28 Jun 2021
28 Jun 2021
Status: this preprint is currently under review for the journal NHESS.

Glacial lake outburst flood hazard under current and future conditions: first insights from a transboundary Himalayan basin

Simon Allen1,2, Ashim Sattar1, Owen King3, Guoqing Zhang4,5, Atanu Bhattacharya3,6, Tandong Yao4,5, and Tobias Bolch3 Simon Allen et al.
  • 1Department of Geography, University of Zurich, Zurich, CH-8057, Switzerland
  • 2Institute for Environmental Science, University of Geneva, CH-1205, Geneva
  • 3School of Geography and Sustainable Development, University of St Andrews, St Andrews, KY16 9AL, UK
  • 4Key Laboratory of Tibetan Environmental Changes and Land Surface Processes, Institute of Tibetan Plateau Research, Chinese Academy of Sciences (CAS), Beijing, China
  • 5CAS Center for Excellence in Tibetan Plateau Earth Sciences, Beijing, China
  • 6Department of Remote Sensing & GIS, JIS University, Kolkata 700109, India

Abstract. Glacial lake outburst floods (GLOFs) are a major concern throughout High Mountain Asia, where impacts can be far-reaching. This is particularly true for transboundary Himalayan basins, where risks are expected to further increase as new lakes develop. Given the need for anticipatory approaches to disaster risk reduction, this study aims to demonstrate how the threat from a future lake can be feasibly assessed along-side that of current lakes, and how this information can feed practically into decision-making and response planning. We have focused on two well-known dangerous lakes (Galongco and Jialongco), comparing the consequences of simulated worst-case outburst events from these lakes both in the Tibetan town of Nyalam and downstream at the border with Nepal. In addition, a future scenario has been assessed, whereby an outburst was simulated for a potential new lake forming upstream of Nyalam. Results show that although smallest in size, Jialongco, poses the greatest immediate threat to Nyalam and downstream communities, owing to the high potential for an ice avalanche to trigger an outburst. The future lake scenario would lead to flow depths and velocities that exceed either of the current scenarios, and the peak flood would reach Nepal up to 20 minutes faster. Based on these findings, a comprehensive approach to disaster risk reduction is called for, combining early warning systems with effective land use zoning and capacity building programs. Such approaches address the current drivers of GLOF risk in the basin, while remaining robust in the face of future emerging threats.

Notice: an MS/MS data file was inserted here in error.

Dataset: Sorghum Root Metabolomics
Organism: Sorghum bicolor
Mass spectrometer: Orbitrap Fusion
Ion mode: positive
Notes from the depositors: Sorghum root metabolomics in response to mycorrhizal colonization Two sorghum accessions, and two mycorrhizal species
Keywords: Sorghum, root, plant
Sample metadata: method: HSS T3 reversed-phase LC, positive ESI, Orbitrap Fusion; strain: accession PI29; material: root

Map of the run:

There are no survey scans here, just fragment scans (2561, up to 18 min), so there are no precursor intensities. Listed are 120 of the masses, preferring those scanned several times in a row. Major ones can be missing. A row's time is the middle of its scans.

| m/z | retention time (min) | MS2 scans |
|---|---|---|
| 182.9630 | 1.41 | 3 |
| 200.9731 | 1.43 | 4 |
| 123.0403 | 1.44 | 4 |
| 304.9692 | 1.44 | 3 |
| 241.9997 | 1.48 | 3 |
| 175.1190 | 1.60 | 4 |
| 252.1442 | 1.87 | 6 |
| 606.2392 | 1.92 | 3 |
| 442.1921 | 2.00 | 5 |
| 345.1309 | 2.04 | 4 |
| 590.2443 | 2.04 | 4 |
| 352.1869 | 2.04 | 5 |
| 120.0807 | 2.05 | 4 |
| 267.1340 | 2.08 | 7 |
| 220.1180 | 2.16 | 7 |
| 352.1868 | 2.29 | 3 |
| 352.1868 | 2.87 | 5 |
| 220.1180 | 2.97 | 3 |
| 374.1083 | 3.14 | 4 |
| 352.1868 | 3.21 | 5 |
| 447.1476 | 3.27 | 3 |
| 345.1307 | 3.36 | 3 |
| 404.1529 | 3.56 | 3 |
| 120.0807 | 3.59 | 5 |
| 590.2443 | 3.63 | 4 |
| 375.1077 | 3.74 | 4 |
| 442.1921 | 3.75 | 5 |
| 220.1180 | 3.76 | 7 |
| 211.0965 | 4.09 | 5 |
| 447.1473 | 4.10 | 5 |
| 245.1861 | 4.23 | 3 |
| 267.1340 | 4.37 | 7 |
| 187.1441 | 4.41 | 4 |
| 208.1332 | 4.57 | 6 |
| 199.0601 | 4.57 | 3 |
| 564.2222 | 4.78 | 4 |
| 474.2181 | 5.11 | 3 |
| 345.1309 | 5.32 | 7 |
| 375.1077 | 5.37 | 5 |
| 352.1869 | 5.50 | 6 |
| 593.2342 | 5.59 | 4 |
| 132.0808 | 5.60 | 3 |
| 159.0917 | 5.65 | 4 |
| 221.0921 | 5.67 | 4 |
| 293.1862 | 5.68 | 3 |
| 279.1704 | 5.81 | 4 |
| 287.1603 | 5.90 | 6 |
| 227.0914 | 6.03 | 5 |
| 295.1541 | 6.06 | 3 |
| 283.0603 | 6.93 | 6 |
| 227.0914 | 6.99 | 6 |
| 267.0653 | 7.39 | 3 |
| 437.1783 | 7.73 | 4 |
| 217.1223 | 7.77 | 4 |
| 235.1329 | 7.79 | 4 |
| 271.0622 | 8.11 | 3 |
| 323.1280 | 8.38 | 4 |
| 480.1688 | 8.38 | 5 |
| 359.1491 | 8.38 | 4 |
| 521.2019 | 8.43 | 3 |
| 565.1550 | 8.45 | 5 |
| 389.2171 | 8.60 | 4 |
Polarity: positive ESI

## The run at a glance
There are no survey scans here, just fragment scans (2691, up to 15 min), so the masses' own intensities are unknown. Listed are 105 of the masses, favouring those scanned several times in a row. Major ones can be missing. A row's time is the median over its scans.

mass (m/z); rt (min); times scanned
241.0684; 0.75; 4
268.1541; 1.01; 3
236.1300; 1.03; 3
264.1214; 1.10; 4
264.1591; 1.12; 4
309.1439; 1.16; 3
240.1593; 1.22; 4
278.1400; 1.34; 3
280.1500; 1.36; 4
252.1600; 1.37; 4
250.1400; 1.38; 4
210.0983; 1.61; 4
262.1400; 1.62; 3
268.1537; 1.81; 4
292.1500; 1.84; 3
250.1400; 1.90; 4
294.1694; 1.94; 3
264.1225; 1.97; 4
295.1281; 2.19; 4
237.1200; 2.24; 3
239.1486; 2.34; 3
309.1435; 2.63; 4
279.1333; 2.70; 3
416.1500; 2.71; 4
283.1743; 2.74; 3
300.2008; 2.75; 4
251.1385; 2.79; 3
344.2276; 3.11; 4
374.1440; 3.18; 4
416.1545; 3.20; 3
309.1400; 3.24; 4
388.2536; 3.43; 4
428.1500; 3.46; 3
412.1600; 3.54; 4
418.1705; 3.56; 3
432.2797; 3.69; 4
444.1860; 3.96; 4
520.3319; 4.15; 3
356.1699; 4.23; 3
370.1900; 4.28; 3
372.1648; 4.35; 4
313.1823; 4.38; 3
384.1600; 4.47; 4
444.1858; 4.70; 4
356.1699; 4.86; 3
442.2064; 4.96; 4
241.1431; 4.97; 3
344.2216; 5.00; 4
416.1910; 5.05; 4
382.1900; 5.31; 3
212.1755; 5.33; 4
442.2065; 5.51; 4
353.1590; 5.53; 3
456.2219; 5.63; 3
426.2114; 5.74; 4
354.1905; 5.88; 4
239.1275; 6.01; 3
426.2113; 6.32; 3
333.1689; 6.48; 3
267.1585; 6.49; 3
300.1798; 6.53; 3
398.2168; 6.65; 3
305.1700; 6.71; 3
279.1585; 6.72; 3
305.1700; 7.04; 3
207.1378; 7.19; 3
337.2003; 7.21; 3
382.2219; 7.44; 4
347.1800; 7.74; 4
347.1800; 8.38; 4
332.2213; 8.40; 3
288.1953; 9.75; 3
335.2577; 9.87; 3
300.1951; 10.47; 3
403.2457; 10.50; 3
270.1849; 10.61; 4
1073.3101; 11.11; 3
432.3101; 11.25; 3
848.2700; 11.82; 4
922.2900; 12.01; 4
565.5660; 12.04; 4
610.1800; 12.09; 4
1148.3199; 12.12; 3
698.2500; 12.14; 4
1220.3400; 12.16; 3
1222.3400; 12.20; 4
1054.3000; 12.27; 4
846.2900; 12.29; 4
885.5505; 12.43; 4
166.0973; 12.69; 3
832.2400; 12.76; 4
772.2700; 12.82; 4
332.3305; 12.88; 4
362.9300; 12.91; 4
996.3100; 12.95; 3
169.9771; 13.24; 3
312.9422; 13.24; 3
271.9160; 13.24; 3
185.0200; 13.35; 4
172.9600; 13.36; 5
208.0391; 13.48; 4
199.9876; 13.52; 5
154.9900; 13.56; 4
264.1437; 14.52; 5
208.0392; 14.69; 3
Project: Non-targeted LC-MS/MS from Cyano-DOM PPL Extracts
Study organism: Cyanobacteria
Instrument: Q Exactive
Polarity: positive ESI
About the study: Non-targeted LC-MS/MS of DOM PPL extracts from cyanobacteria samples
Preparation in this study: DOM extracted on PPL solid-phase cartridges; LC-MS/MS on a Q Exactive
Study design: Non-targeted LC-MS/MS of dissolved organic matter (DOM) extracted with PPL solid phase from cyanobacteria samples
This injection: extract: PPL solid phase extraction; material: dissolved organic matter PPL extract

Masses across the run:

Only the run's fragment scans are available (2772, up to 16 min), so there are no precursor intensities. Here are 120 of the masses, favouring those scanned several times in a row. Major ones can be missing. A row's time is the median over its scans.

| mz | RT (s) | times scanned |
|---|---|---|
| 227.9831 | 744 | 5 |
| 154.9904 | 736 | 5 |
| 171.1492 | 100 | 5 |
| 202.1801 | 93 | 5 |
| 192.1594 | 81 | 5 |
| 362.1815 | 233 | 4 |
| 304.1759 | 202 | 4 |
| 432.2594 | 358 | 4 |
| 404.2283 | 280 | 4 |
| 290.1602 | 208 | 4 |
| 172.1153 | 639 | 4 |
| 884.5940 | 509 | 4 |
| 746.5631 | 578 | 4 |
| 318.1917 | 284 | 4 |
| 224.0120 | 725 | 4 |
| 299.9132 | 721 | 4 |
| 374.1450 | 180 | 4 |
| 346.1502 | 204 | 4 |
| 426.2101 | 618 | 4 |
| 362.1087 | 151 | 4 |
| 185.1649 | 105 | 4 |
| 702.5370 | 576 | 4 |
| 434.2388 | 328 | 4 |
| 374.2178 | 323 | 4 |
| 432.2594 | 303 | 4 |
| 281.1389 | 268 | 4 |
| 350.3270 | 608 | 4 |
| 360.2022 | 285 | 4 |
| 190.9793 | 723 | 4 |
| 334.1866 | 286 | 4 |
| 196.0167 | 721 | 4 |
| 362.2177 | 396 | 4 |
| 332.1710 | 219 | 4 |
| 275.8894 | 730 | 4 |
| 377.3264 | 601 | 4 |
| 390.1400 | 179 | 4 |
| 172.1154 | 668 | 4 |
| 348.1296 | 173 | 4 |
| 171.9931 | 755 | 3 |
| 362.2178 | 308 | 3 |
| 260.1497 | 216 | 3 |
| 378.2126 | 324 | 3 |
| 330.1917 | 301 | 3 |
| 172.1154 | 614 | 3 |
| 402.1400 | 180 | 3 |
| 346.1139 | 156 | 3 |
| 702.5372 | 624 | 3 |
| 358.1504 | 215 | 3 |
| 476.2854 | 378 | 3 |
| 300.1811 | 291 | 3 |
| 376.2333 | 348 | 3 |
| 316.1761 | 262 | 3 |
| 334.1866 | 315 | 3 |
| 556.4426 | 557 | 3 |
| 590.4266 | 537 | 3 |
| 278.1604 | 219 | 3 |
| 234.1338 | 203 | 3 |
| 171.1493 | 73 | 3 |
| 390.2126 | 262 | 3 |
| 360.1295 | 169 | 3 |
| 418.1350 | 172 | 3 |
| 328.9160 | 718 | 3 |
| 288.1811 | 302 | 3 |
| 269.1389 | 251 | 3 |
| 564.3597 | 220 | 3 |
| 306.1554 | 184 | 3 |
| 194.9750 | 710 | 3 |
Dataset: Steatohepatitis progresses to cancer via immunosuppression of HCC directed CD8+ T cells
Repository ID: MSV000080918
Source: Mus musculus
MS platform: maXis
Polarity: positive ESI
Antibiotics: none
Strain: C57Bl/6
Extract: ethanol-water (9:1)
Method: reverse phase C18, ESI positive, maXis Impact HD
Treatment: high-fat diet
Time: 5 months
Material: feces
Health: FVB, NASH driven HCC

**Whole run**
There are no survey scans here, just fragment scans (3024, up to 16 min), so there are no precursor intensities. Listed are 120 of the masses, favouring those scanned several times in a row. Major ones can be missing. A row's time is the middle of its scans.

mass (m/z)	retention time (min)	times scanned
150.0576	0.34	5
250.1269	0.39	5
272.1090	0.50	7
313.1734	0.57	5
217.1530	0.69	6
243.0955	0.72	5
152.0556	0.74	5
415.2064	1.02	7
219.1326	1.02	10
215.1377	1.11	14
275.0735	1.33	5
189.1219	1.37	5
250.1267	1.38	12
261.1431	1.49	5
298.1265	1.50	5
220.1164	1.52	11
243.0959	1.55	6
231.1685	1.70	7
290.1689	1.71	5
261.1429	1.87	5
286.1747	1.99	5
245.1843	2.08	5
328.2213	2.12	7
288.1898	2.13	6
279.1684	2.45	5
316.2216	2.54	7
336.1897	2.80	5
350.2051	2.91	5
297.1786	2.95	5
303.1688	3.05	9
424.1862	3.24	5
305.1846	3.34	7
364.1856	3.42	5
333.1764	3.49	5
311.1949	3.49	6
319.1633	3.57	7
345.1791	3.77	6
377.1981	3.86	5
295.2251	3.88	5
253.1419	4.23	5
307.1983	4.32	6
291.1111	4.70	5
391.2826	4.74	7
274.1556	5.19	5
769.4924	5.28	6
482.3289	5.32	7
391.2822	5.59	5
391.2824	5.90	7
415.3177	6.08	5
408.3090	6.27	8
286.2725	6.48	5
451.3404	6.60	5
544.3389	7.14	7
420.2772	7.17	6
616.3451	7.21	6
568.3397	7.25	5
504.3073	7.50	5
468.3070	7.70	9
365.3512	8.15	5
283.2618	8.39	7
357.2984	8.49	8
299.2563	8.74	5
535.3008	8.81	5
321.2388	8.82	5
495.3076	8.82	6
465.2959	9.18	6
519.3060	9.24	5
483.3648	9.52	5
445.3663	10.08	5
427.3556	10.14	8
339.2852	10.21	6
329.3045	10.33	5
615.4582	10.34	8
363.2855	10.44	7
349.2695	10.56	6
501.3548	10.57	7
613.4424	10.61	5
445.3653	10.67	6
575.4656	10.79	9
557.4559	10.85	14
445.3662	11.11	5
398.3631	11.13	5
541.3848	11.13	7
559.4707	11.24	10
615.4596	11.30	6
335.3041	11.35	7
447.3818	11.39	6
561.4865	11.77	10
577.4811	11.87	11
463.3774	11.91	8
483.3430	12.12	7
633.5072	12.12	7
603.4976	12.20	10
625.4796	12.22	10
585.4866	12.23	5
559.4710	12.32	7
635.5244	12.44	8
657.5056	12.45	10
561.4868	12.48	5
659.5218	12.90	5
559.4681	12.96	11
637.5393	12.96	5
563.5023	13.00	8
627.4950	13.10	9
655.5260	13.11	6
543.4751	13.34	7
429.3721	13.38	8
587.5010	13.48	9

Simon Allen et al.

Status: final response (author comments only)

Comment types: AC – author | RC – referee | CC – community | EC – editor | CEC – chief editor | : Report abuse
  • RC1: 'Comment on nhess-2021-167', Anonymous Referee #1, 20 Jul 2021
    • AC1: 'Reply on RC1', Simon Allen, 14 Dec 2021
  • RC2: 'Comment on nhess-2021-167', Adam Emmer, 06 Sep 2021
    • AC2: 'Reply on RC2', Simon Allen, 14 Dec 2021
  • RC3: 'Comment on nhess-2021-167', Fabian Walter, 17 Sep 2021
    • AC3: 'Reply on RC3', Simon Allen, 14 Dec 2021

Simon Allen et al.

Simon Allen et al.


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Short summary
This study examines how the formation of a new glacial lake, in response to future glacial melting, could enhance the flood threat to a transboundary basin flowing between Tibet and Nepal. A flood resulting from a catastrophic outburst from this future lake could lead to higher flood levels than currently anticipated, and the flood wave would travel faster. These results can help ensure that hazard mapping and early warning systems in the basin remain robust over future decades.